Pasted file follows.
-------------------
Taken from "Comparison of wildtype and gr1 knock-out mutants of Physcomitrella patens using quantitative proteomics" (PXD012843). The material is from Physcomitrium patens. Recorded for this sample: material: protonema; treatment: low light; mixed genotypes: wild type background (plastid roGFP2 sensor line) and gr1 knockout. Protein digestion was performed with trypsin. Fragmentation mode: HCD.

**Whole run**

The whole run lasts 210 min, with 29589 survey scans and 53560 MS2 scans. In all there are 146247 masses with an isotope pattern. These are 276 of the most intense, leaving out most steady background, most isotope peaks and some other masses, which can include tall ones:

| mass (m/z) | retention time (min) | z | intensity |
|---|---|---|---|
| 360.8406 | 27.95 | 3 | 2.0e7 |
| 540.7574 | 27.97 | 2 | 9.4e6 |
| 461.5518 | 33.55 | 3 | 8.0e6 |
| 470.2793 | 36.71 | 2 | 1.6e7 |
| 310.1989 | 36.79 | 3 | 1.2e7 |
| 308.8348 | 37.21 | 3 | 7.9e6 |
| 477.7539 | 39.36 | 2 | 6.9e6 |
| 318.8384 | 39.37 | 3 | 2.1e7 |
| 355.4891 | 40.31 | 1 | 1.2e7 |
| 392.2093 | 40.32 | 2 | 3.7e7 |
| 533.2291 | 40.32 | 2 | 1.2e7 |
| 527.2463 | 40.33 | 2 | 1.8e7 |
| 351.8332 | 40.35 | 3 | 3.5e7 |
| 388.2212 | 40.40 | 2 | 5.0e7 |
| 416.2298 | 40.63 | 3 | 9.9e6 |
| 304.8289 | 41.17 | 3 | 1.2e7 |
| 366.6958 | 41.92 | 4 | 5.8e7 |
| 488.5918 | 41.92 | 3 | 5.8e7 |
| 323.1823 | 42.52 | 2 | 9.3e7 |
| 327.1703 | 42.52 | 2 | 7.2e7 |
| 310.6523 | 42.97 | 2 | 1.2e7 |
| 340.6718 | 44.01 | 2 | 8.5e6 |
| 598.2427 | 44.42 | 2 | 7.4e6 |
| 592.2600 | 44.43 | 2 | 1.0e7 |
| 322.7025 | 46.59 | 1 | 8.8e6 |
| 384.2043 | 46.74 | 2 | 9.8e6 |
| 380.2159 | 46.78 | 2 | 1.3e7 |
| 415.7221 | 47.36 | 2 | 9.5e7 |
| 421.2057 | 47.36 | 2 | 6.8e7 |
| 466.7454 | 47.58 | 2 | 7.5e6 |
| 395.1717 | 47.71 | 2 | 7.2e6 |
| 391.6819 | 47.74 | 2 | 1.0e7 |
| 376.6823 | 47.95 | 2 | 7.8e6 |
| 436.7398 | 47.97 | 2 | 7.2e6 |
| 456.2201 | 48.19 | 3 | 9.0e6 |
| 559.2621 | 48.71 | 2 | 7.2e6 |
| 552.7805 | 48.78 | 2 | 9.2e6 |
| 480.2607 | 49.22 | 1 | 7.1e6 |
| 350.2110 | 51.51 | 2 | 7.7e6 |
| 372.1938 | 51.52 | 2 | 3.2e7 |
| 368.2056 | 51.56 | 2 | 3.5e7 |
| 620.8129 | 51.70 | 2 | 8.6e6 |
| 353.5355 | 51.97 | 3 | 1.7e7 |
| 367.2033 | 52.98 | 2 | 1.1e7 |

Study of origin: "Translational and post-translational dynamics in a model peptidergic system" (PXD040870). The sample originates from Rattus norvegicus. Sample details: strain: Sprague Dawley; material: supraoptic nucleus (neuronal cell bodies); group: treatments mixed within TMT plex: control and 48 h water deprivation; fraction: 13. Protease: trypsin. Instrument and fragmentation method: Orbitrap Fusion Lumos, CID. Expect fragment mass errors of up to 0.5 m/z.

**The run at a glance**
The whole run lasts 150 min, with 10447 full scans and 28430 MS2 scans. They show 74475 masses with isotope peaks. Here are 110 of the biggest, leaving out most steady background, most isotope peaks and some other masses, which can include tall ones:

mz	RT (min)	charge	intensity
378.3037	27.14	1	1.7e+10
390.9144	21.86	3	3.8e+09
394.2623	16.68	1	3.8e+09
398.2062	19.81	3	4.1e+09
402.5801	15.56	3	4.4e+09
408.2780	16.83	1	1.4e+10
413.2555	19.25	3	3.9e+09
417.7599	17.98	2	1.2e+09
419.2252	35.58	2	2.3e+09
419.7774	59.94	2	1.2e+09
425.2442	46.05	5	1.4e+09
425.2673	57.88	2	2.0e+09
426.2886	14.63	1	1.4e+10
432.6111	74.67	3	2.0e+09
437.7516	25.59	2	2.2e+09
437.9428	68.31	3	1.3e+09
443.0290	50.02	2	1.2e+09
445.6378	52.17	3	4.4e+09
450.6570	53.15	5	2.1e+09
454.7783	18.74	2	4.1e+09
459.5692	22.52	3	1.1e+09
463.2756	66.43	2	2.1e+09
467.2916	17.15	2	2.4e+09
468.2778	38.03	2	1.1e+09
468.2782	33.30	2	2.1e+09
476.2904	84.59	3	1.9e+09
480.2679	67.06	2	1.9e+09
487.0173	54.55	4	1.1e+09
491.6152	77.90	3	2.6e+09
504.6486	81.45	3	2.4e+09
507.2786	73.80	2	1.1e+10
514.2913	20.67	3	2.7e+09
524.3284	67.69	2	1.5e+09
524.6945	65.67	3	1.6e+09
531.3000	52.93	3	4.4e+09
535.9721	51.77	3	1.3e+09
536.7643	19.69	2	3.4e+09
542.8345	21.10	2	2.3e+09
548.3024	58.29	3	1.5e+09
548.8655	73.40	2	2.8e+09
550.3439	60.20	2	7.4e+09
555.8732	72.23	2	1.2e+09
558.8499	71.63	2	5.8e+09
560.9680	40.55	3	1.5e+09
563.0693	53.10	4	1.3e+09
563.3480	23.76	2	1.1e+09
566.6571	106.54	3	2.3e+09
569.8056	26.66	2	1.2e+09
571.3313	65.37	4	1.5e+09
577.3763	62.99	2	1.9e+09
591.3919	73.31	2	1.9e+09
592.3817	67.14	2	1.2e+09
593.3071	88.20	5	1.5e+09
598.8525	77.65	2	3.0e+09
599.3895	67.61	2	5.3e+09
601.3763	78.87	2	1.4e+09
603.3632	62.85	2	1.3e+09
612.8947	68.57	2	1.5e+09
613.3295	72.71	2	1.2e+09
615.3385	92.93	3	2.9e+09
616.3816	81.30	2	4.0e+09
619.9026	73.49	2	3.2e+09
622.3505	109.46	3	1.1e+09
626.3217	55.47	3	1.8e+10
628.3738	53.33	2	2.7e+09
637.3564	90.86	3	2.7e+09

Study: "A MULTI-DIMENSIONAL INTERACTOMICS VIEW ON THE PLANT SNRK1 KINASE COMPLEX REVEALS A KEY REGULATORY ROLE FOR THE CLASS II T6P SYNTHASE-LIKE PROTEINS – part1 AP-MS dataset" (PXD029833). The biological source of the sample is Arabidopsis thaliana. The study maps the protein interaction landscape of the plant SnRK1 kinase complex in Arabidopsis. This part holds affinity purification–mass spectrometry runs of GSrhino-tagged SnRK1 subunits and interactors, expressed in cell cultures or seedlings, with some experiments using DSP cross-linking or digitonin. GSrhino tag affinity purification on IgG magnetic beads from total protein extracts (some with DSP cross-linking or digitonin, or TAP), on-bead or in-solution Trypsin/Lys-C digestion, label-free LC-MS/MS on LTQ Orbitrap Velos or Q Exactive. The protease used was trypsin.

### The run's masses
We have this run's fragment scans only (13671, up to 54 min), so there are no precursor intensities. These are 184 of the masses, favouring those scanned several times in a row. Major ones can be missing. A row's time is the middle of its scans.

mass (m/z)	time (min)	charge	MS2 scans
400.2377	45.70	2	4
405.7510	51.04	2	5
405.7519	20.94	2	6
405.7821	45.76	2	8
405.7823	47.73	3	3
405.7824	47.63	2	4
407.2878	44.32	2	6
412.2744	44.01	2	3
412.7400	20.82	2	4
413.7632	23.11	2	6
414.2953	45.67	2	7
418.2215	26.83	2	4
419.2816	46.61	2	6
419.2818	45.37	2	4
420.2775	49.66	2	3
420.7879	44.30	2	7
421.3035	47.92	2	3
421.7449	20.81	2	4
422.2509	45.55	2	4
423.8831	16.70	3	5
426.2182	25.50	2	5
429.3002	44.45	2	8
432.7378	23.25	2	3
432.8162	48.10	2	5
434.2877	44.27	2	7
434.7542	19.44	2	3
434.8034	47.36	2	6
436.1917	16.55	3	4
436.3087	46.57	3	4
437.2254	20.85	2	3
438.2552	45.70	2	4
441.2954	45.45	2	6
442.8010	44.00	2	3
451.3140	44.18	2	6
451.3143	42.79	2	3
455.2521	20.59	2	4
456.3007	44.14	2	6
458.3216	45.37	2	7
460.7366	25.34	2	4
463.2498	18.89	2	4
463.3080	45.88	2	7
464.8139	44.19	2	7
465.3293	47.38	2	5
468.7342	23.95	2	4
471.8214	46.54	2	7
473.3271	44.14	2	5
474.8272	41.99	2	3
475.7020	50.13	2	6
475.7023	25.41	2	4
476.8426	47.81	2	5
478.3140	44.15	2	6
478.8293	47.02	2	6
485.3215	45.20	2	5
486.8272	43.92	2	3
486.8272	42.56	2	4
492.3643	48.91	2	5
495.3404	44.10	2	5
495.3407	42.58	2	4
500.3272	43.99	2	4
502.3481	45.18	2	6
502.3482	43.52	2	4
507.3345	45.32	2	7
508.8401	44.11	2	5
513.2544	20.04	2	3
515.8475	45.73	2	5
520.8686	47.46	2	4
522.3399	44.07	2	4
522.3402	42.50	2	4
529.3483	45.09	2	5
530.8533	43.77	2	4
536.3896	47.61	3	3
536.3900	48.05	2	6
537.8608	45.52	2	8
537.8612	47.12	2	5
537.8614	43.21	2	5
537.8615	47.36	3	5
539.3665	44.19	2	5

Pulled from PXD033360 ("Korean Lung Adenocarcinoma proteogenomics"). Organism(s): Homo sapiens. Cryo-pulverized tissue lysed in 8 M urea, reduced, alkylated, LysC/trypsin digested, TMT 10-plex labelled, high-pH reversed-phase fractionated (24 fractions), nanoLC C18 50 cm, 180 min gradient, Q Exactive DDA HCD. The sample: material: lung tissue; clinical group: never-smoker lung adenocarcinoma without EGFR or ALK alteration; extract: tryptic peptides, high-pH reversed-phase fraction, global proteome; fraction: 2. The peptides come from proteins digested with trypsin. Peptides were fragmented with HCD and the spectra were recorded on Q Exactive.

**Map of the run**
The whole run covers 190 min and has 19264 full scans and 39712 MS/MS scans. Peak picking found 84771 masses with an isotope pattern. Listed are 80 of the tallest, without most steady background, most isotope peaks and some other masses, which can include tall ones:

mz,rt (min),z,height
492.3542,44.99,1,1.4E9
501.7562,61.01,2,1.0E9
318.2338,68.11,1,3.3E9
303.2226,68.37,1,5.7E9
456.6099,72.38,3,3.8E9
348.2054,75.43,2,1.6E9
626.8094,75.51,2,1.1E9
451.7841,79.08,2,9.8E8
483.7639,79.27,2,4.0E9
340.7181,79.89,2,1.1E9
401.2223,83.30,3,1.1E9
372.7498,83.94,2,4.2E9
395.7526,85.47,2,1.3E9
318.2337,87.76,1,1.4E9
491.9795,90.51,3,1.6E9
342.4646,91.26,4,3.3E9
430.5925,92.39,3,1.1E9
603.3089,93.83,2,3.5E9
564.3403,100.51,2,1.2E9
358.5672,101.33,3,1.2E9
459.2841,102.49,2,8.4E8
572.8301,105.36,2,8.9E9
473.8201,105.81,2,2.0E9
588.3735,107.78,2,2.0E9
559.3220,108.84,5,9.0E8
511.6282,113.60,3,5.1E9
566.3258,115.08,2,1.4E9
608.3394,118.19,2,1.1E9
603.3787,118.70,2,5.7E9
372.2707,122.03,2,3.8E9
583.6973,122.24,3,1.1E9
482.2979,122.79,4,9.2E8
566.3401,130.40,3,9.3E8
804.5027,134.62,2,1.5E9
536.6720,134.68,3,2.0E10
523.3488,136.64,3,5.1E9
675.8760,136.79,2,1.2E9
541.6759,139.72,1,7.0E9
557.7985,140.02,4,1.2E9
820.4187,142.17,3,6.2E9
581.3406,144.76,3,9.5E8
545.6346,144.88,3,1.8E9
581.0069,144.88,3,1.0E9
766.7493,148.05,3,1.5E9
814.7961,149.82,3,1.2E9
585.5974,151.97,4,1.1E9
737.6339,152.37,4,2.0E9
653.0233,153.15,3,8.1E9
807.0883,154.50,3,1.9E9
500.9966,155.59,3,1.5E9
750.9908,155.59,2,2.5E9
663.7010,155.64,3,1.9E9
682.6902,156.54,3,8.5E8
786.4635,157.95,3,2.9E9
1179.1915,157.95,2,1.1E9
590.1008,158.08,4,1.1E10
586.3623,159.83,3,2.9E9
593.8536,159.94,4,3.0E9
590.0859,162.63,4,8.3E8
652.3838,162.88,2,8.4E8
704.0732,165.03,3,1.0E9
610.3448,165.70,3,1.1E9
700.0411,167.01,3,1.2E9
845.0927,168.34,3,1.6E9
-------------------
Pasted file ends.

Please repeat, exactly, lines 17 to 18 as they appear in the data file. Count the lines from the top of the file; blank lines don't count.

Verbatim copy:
| 527.2463 | 40.33 | 2 | 1.8e7 |
| 351.8332 | 40.35 | 3 | 3.5e7 |